Every region has its claim to fame. Christopher Columbus sailed from Europe to chart out a new route to capture the wealth of rich Indian spices. English breeders imported Arabian horses to sire Derby winners. China silk, Dhaka muslim, Venetian Glass all were much sought after treasures. Each reputation was carefully built up and painstakingly maintained by the masters of that region, combining the best of Nature and Man, traditionally handed over from one generation to the next for centuries. Gradually, a specific link between the goods and place of production evolved resulting in growth of geographical indications.
In December 1999, the Parliament had passed the Geographical Indications of Goods (Registration and Protection) Act, 1999. This Act seeks to provide for the registration and better protection of geographical indications relating to goods in India. The Act would be administered by the Controller General of Patents, Designs and Trade Marks- who is the Registrar of Geographical Indications. The Geographical Indications Registry would be located at Chennai.

1. What is a Geographical Indication? X It is an indication
Document1
It originates from a definite geographical territory.
It is used to identify agricultural, natural or manufactured goods
The manufactured goods should be produced or processed or prepared in that territory.
It should have a special quality or reputation or other characteristics

2. Examples of possible Indian Geographical Indications
Basmati Rice Darjeeling Tea
Kanchipuram Silk Saree
Alphanso Mango
Nagpur Orange
"Kolhapuri Chappal
Bikaneri Bhujia
Agra Petha

3. What is the benefit of registration of geographical indications?

It confers legal protection to Geographical Indications in India Prevents unauthorised use of a Registered Geographical Indication by others. It provides legal protection to Indian Geographical Indications, which in turn boost exports. It promotes economic prosperity of producers of goods produced in a geographical territory.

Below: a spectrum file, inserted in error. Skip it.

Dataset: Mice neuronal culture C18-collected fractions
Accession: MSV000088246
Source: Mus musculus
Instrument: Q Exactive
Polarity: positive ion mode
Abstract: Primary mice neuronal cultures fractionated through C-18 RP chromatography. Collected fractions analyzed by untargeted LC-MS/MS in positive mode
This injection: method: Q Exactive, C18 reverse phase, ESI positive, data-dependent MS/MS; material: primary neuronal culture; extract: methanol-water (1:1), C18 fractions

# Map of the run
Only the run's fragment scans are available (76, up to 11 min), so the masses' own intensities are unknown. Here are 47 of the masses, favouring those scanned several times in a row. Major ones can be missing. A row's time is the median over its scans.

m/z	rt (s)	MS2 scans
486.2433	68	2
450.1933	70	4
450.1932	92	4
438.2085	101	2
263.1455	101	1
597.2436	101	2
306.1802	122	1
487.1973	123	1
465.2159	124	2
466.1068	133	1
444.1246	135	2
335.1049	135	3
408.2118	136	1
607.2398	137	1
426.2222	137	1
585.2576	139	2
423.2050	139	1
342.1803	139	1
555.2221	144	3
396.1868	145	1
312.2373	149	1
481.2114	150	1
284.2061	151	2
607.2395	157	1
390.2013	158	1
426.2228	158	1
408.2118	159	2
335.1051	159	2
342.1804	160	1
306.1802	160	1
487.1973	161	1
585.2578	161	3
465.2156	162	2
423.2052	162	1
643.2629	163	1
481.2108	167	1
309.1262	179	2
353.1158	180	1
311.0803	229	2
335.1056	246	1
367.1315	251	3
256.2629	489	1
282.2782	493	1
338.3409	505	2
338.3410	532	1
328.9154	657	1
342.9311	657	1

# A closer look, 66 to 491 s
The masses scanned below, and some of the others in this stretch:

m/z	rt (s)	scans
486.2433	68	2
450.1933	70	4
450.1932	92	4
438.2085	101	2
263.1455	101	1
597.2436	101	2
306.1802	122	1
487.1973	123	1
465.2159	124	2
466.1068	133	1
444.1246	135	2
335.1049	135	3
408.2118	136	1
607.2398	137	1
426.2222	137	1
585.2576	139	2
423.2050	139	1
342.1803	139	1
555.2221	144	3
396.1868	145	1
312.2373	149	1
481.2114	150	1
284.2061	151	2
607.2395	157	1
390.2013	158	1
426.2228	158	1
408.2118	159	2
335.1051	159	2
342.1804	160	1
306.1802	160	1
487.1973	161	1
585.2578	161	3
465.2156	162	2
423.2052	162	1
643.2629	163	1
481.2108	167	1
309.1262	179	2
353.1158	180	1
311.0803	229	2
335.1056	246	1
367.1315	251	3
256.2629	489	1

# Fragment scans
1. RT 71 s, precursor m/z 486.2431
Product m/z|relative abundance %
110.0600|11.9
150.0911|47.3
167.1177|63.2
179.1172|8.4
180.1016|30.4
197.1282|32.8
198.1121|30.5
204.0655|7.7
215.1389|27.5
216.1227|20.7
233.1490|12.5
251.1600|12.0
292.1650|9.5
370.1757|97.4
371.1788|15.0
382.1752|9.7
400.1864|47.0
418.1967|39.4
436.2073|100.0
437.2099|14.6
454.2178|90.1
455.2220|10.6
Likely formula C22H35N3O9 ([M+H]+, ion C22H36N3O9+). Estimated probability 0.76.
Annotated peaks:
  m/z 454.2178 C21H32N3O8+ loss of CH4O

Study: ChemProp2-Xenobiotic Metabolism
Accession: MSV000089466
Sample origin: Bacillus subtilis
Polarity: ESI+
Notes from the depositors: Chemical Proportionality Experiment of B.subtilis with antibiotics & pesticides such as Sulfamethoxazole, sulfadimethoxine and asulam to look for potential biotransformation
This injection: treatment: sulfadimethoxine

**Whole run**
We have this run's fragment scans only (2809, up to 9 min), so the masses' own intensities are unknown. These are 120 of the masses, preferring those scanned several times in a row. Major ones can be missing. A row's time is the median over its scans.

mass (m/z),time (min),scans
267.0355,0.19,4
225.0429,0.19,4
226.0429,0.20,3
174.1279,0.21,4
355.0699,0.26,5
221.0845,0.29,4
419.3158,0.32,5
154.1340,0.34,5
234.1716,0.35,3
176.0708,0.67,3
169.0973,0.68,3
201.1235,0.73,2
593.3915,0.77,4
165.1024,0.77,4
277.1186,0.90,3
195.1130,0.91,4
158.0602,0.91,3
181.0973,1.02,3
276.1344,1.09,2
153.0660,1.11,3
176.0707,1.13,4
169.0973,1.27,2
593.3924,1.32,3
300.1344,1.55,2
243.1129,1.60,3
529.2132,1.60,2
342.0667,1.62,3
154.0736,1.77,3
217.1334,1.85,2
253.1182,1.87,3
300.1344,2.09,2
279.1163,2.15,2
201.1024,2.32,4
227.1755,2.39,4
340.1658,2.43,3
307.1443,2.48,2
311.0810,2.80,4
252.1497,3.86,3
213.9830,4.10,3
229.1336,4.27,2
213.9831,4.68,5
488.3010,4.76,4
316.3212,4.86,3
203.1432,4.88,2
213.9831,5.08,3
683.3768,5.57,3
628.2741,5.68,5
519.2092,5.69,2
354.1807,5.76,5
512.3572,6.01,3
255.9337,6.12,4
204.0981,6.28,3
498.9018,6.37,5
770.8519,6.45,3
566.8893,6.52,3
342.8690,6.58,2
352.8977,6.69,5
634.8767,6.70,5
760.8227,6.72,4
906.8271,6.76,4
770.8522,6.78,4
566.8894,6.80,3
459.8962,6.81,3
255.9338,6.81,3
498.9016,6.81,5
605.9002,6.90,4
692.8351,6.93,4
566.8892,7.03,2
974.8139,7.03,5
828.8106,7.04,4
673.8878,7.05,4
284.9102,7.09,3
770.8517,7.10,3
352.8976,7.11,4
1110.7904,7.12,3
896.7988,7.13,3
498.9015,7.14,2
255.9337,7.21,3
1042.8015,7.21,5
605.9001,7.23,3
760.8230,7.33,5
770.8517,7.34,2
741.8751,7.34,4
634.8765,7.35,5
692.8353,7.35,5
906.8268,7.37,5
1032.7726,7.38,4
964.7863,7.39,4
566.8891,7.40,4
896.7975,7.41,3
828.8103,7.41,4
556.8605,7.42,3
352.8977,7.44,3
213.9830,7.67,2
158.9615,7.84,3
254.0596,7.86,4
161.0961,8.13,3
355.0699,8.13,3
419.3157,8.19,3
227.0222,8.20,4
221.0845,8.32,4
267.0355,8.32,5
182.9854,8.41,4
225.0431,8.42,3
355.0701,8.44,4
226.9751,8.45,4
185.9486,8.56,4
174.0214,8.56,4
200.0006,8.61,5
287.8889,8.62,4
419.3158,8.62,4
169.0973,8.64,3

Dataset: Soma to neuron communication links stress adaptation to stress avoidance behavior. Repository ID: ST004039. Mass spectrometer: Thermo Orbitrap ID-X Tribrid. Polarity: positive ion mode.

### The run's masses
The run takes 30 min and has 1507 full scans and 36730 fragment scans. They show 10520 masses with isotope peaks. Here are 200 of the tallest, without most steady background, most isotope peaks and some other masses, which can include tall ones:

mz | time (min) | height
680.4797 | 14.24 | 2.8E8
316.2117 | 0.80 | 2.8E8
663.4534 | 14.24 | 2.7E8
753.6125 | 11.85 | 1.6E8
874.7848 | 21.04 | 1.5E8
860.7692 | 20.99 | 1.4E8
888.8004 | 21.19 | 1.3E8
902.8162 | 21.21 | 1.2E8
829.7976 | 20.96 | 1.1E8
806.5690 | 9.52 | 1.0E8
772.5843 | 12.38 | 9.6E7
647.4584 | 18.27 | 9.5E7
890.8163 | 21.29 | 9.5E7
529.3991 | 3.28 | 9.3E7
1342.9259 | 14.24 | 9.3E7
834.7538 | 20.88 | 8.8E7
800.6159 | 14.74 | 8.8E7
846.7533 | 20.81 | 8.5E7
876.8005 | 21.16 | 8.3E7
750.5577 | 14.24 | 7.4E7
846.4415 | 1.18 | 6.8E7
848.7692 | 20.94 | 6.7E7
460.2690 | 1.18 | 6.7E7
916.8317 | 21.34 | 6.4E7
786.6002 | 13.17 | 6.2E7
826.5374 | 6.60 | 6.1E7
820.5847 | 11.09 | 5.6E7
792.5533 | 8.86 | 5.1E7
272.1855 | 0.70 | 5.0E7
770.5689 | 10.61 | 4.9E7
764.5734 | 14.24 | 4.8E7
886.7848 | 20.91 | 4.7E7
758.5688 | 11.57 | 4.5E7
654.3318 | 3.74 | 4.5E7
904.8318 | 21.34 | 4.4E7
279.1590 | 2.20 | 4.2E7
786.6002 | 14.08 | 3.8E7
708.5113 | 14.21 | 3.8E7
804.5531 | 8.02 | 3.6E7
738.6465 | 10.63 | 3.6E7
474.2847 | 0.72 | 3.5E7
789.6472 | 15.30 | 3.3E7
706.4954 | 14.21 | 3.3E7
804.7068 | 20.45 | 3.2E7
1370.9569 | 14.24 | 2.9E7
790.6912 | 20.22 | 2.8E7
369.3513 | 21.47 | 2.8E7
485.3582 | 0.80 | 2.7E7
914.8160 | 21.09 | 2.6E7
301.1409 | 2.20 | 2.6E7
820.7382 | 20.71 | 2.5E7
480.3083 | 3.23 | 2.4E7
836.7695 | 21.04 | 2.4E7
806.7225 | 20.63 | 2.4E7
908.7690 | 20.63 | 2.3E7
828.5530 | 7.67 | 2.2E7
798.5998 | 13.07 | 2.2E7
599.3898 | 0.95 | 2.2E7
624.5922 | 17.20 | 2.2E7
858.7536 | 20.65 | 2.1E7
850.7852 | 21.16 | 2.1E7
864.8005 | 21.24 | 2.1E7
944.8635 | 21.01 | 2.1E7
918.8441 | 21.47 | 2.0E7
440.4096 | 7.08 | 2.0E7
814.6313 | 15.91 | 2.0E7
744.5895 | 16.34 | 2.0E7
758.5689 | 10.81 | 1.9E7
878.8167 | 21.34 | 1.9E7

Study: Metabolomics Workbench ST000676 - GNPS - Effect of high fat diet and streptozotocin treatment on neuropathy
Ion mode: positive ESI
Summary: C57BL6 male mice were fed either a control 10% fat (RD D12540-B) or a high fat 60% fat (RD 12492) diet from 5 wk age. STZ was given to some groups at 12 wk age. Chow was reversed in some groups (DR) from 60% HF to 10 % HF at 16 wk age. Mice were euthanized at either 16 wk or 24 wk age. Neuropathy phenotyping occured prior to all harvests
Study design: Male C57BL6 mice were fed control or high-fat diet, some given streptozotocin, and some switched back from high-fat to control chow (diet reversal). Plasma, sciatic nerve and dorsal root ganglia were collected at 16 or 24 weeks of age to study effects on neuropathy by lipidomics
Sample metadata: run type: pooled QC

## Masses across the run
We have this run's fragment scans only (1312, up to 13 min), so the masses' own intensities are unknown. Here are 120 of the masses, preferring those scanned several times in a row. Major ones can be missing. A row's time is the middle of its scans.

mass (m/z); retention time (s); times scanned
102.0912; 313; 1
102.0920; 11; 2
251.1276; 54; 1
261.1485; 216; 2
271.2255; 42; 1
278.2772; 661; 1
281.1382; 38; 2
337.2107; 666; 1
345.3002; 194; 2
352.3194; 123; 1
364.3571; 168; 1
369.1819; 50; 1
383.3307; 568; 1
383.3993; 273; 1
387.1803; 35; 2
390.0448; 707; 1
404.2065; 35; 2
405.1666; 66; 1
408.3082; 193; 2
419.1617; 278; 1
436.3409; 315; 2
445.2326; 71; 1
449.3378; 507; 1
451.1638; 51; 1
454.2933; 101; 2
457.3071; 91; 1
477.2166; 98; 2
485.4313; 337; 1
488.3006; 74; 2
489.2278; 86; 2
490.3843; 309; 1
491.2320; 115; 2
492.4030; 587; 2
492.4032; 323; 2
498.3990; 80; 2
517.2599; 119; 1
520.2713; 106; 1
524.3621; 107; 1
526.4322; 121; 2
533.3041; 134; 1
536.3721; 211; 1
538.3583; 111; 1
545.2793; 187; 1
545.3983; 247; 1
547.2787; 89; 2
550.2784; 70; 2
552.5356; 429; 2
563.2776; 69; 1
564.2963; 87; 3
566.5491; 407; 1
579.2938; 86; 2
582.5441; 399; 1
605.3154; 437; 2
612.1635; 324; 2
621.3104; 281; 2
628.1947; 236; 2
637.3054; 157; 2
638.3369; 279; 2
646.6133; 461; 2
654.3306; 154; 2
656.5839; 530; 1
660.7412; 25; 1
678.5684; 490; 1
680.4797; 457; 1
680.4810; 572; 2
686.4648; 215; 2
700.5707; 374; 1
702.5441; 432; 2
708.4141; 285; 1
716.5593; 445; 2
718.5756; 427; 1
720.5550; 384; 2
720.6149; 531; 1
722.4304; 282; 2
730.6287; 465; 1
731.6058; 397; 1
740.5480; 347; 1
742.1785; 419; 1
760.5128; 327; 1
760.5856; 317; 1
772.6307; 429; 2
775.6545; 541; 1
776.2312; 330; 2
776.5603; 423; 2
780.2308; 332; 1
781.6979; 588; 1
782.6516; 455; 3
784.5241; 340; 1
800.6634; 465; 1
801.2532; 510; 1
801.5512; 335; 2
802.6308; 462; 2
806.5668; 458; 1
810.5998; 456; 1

4. Who can apply for the registration of a geographical indication?

Any association of persons, producers, organisation or authority established by or under the law can apply:
The applicant must represent the interest of the producers
The application should be in writing in the prescribed form
The application should be addressed to the Registrar of Geographical Indications along with prescribed fee

5. Who is a registered proprietor of a geographical indication?

Any association of persons, producers, organisation or authority established by or under the law can be a registered proprietor.
Their name should be entered in the Register of Geographical Indication as registered proprietor for the Geographical Indication applied for.

6. Who is an authorized user?

A producer of goods can apply for registration as an authorized user
It must be in respect of a registered geographical indication
He should apply in writing in the prescribed form along with prescribed fee

7. Who is a producer in relation to a Geographical Indication?

The persons dealing with three categories of goods are covered under the term Producer:
Agricultural Goods includes the production, processing, trading or dealing